“Much has been said about the original iPhone’s success factors: an innovative multi-touch interface, a never-seen-before combination of cell phone, iPod and Internet ‘navigator,'” Jean-Louis Gassée writes for Monday Note. “All good, but missing one crucial element: removing the carrier’s control on the iPhone’s features and content.”

“The iPhone’s 10th birthday was a happy opportunity to look once again at Steve Jobs’ masterclass in storytelling and positioning, and to contemplate, with incredulous gratitude, the enormity of the consequence,” Gassée writes. “More specifically, we owe Steve Jobs an enormous debt of gratitude for breaking the carriers’ backs (to avoid a more colorful phrase).”

“He wasn’t going to allow mere carriers to control what the iPhone did and contained. Although the iPhone boasted only Web apps at the announcement, there were native apps, an iPhone SDK, and the App Store gestating and waiting for the freedom to deploy. Letting a carrier dictate — or, worse, design — the apps that would run on the iPhone and manage content… That was unthinkable,” Gassée writes. “To Be Sure™, Jobs’ way isn’t the only path. Carrier control over Android handsets didn’t prevent the Google platform from becoming wildly successful…and wild it has been: The Android proliferation comes with fragmentation and low adoption of fresh versions and security fixes. For example, the most recent Android version (last May) had 7.5% adoption versus 84% for iOS 9. In addition to a “free” business model that gets nowhere near Apple’s revenue numbers, Google has long been frustrated by the slow, carrier-throttled updates and crapware…”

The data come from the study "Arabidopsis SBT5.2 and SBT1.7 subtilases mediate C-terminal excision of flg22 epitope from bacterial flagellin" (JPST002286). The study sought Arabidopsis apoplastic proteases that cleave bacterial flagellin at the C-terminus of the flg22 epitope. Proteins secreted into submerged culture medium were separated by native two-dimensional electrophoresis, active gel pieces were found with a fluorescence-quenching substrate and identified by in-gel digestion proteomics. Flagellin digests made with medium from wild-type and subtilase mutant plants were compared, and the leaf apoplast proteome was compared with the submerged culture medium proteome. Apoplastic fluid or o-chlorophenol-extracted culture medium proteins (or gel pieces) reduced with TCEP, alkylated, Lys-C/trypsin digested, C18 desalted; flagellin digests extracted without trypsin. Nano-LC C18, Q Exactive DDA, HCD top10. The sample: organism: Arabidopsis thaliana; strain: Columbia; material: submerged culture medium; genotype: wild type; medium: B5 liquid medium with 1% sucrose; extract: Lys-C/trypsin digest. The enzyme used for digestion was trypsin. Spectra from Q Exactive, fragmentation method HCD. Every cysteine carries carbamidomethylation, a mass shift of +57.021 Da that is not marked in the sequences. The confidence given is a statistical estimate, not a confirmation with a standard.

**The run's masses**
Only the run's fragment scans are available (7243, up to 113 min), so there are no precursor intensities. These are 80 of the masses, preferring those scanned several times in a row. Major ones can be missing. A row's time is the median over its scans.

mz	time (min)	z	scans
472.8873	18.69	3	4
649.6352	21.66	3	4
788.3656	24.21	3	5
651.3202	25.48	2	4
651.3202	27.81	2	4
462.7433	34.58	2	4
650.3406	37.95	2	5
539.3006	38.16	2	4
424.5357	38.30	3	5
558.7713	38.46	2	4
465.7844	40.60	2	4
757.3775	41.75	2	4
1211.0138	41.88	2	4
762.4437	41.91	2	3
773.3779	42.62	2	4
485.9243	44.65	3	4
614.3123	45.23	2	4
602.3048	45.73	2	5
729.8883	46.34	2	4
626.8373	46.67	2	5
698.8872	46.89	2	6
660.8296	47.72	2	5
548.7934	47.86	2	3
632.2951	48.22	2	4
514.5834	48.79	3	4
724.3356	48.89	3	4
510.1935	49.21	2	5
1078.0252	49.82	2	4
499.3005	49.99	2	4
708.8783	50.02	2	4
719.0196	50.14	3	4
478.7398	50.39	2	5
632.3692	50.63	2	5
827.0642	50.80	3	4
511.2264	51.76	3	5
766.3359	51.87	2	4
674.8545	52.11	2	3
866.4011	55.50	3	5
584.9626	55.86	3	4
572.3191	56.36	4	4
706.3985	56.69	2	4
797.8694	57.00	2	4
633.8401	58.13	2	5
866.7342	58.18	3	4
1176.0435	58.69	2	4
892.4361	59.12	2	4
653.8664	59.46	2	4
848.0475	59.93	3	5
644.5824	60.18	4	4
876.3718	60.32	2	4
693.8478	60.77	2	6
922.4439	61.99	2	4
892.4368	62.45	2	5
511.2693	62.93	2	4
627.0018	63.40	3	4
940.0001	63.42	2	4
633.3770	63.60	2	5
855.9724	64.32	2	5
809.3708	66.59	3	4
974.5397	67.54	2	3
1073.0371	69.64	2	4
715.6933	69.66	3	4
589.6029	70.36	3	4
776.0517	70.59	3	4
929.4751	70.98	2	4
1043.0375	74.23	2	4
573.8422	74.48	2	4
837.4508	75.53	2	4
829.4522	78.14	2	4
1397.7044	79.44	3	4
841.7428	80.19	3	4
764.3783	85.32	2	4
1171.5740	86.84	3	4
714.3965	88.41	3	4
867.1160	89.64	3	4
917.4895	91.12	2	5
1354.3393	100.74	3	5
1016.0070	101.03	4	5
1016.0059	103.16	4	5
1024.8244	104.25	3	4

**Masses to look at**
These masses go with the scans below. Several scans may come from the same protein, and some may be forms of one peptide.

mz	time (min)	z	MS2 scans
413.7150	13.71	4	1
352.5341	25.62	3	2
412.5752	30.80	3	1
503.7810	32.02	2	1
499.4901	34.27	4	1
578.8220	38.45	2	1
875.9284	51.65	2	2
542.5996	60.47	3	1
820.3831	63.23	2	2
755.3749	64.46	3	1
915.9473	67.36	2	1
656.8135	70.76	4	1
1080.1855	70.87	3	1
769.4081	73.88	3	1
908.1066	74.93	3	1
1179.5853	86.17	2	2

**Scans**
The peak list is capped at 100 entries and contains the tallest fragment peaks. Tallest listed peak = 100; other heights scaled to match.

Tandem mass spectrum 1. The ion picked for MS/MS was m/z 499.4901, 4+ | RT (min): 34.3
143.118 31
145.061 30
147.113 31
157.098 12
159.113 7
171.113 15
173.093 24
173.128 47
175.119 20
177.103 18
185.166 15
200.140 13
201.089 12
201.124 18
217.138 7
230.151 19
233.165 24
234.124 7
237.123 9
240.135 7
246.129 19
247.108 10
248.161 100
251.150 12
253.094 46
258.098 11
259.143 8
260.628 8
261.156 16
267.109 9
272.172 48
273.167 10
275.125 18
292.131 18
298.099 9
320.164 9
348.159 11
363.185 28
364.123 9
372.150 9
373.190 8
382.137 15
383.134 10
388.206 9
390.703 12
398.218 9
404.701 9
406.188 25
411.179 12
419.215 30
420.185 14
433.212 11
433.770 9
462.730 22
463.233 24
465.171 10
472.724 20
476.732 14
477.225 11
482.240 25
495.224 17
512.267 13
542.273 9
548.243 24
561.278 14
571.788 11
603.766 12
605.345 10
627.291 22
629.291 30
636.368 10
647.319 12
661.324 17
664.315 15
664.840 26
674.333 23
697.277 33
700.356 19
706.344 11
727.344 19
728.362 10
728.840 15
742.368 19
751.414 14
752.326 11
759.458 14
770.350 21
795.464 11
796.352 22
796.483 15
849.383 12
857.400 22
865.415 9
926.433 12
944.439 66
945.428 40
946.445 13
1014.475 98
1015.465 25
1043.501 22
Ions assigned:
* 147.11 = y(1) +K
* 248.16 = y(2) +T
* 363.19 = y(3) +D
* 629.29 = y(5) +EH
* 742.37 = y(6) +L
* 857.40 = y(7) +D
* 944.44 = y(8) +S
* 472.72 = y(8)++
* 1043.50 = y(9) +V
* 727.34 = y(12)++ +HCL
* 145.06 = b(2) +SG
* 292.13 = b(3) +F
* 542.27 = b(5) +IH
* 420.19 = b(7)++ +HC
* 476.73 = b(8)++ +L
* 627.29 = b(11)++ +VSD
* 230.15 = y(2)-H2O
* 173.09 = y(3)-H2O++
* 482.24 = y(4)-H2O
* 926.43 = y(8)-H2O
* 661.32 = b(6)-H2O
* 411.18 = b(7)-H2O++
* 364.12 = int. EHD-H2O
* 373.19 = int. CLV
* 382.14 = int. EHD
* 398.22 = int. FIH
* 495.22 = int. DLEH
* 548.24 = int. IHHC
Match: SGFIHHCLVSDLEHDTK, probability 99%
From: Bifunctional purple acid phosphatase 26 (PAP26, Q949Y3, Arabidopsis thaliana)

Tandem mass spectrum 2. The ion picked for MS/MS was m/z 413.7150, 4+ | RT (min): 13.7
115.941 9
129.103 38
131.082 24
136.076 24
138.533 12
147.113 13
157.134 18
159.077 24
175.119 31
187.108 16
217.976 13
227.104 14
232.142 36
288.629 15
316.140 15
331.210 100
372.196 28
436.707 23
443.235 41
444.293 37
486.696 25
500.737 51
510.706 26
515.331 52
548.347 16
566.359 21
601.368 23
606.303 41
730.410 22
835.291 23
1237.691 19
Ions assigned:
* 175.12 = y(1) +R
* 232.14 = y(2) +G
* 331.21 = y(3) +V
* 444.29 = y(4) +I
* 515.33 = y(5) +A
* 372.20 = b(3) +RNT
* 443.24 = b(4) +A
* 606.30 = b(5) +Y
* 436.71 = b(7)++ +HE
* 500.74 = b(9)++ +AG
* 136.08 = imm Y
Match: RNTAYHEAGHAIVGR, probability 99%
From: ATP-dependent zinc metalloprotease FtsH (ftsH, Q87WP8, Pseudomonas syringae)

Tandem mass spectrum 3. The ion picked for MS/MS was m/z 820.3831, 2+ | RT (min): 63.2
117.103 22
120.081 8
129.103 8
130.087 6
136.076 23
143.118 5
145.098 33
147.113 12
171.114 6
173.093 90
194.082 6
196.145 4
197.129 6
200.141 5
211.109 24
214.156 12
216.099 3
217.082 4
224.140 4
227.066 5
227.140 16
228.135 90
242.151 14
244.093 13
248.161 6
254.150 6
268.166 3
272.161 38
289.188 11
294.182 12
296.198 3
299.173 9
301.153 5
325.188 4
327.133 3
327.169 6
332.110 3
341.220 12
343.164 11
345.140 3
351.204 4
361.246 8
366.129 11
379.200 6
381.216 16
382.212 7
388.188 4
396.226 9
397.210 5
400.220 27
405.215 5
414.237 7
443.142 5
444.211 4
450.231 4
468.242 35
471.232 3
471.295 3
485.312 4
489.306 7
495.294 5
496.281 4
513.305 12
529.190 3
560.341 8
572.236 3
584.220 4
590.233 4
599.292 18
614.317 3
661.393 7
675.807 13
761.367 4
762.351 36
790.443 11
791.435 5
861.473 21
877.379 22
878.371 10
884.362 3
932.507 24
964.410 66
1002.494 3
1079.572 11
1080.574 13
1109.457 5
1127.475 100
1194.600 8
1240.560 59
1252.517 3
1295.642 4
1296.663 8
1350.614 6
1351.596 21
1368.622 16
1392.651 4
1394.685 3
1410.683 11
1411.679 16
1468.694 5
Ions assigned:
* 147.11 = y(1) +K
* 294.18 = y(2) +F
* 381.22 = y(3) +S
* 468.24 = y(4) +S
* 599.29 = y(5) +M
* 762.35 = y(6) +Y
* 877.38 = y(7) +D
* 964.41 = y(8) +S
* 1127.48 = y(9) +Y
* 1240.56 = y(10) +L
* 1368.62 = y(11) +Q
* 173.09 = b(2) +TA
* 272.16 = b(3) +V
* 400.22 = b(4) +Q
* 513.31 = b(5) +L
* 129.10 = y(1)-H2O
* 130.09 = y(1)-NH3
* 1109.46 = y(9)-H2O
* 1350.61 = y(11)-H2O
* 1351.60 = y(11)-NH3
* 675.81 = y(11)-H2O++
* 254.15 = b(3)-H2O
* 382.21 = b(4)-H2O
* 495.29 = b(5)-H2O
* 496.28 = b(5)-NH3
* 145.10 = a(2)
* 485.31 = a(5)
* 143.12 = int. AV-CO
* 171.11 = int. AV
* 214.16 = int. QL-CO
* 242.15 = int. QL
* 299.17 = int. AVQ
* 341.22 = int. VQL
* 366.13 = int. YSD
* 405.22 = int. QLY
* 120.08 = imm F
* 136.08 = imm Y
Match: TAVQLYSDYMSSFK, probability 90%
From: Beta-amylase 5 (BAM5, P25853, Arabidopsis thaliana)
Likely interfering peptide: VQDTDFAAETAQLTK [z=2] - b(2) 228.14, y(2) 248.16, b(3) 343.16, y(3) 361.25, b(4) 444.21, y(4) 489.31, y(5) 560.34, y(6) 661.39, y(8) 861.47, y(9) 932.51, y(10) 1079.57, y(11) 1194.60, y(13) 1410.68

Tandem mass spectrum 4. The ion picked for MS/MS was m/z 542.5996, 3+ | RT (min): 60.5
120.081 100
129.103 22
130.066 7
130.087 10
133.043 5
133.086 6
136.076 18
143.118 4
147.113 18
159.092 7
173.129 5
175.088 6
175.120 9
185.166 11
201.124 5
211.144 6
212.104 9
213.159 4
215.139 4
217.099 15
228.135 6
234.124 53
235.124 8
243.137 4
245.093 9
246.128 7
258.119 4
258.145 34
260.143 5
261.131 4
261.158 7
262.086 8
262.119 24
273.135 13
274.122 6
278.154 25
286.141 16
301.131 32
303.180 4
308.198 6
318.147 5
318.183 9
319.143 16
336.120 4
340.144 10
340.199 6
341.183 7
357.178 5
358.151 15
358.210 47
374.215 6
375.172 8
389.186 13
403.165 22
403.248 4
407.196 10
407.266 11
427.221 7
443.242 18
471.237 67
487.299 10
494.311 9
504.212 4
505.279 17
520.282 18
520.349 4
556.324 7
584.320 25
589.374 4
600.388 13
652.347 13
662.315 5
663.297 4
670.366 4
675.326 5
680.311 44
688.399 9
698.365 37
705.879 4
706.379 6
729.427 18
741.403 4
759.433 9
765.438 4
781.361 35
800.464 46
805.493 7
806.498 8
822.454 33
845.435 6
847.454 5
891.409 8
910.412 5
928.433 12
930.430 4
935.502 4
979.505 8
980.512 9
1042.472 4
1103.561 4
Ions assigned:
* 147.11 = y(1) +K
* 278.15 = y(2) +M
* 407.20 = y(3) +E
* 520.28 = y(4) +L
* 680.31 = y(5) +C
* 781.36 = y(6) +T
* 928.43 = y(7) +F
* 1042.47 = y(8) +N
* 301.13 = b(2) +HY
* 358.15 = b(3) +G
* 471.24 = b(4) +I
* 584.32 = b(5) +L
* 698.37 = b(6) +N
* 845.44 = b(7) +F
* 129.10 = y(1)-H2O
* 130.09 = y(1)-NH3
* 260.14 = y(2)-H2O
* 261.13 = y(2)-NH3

Read more in the full article here.

MacDailyNews Take: Currently, as measured by the App Store on January 4, 2017, 76% of devices are using iOS 10, 18% are iOS 9, and 6% are earlier versions (mostly older devices that cannot be updated).

MacDailyNews Note: Today is Martin Luther King Day in the U.S. and the markets are closed. As usual on such trading holidays, we will have limited posting today.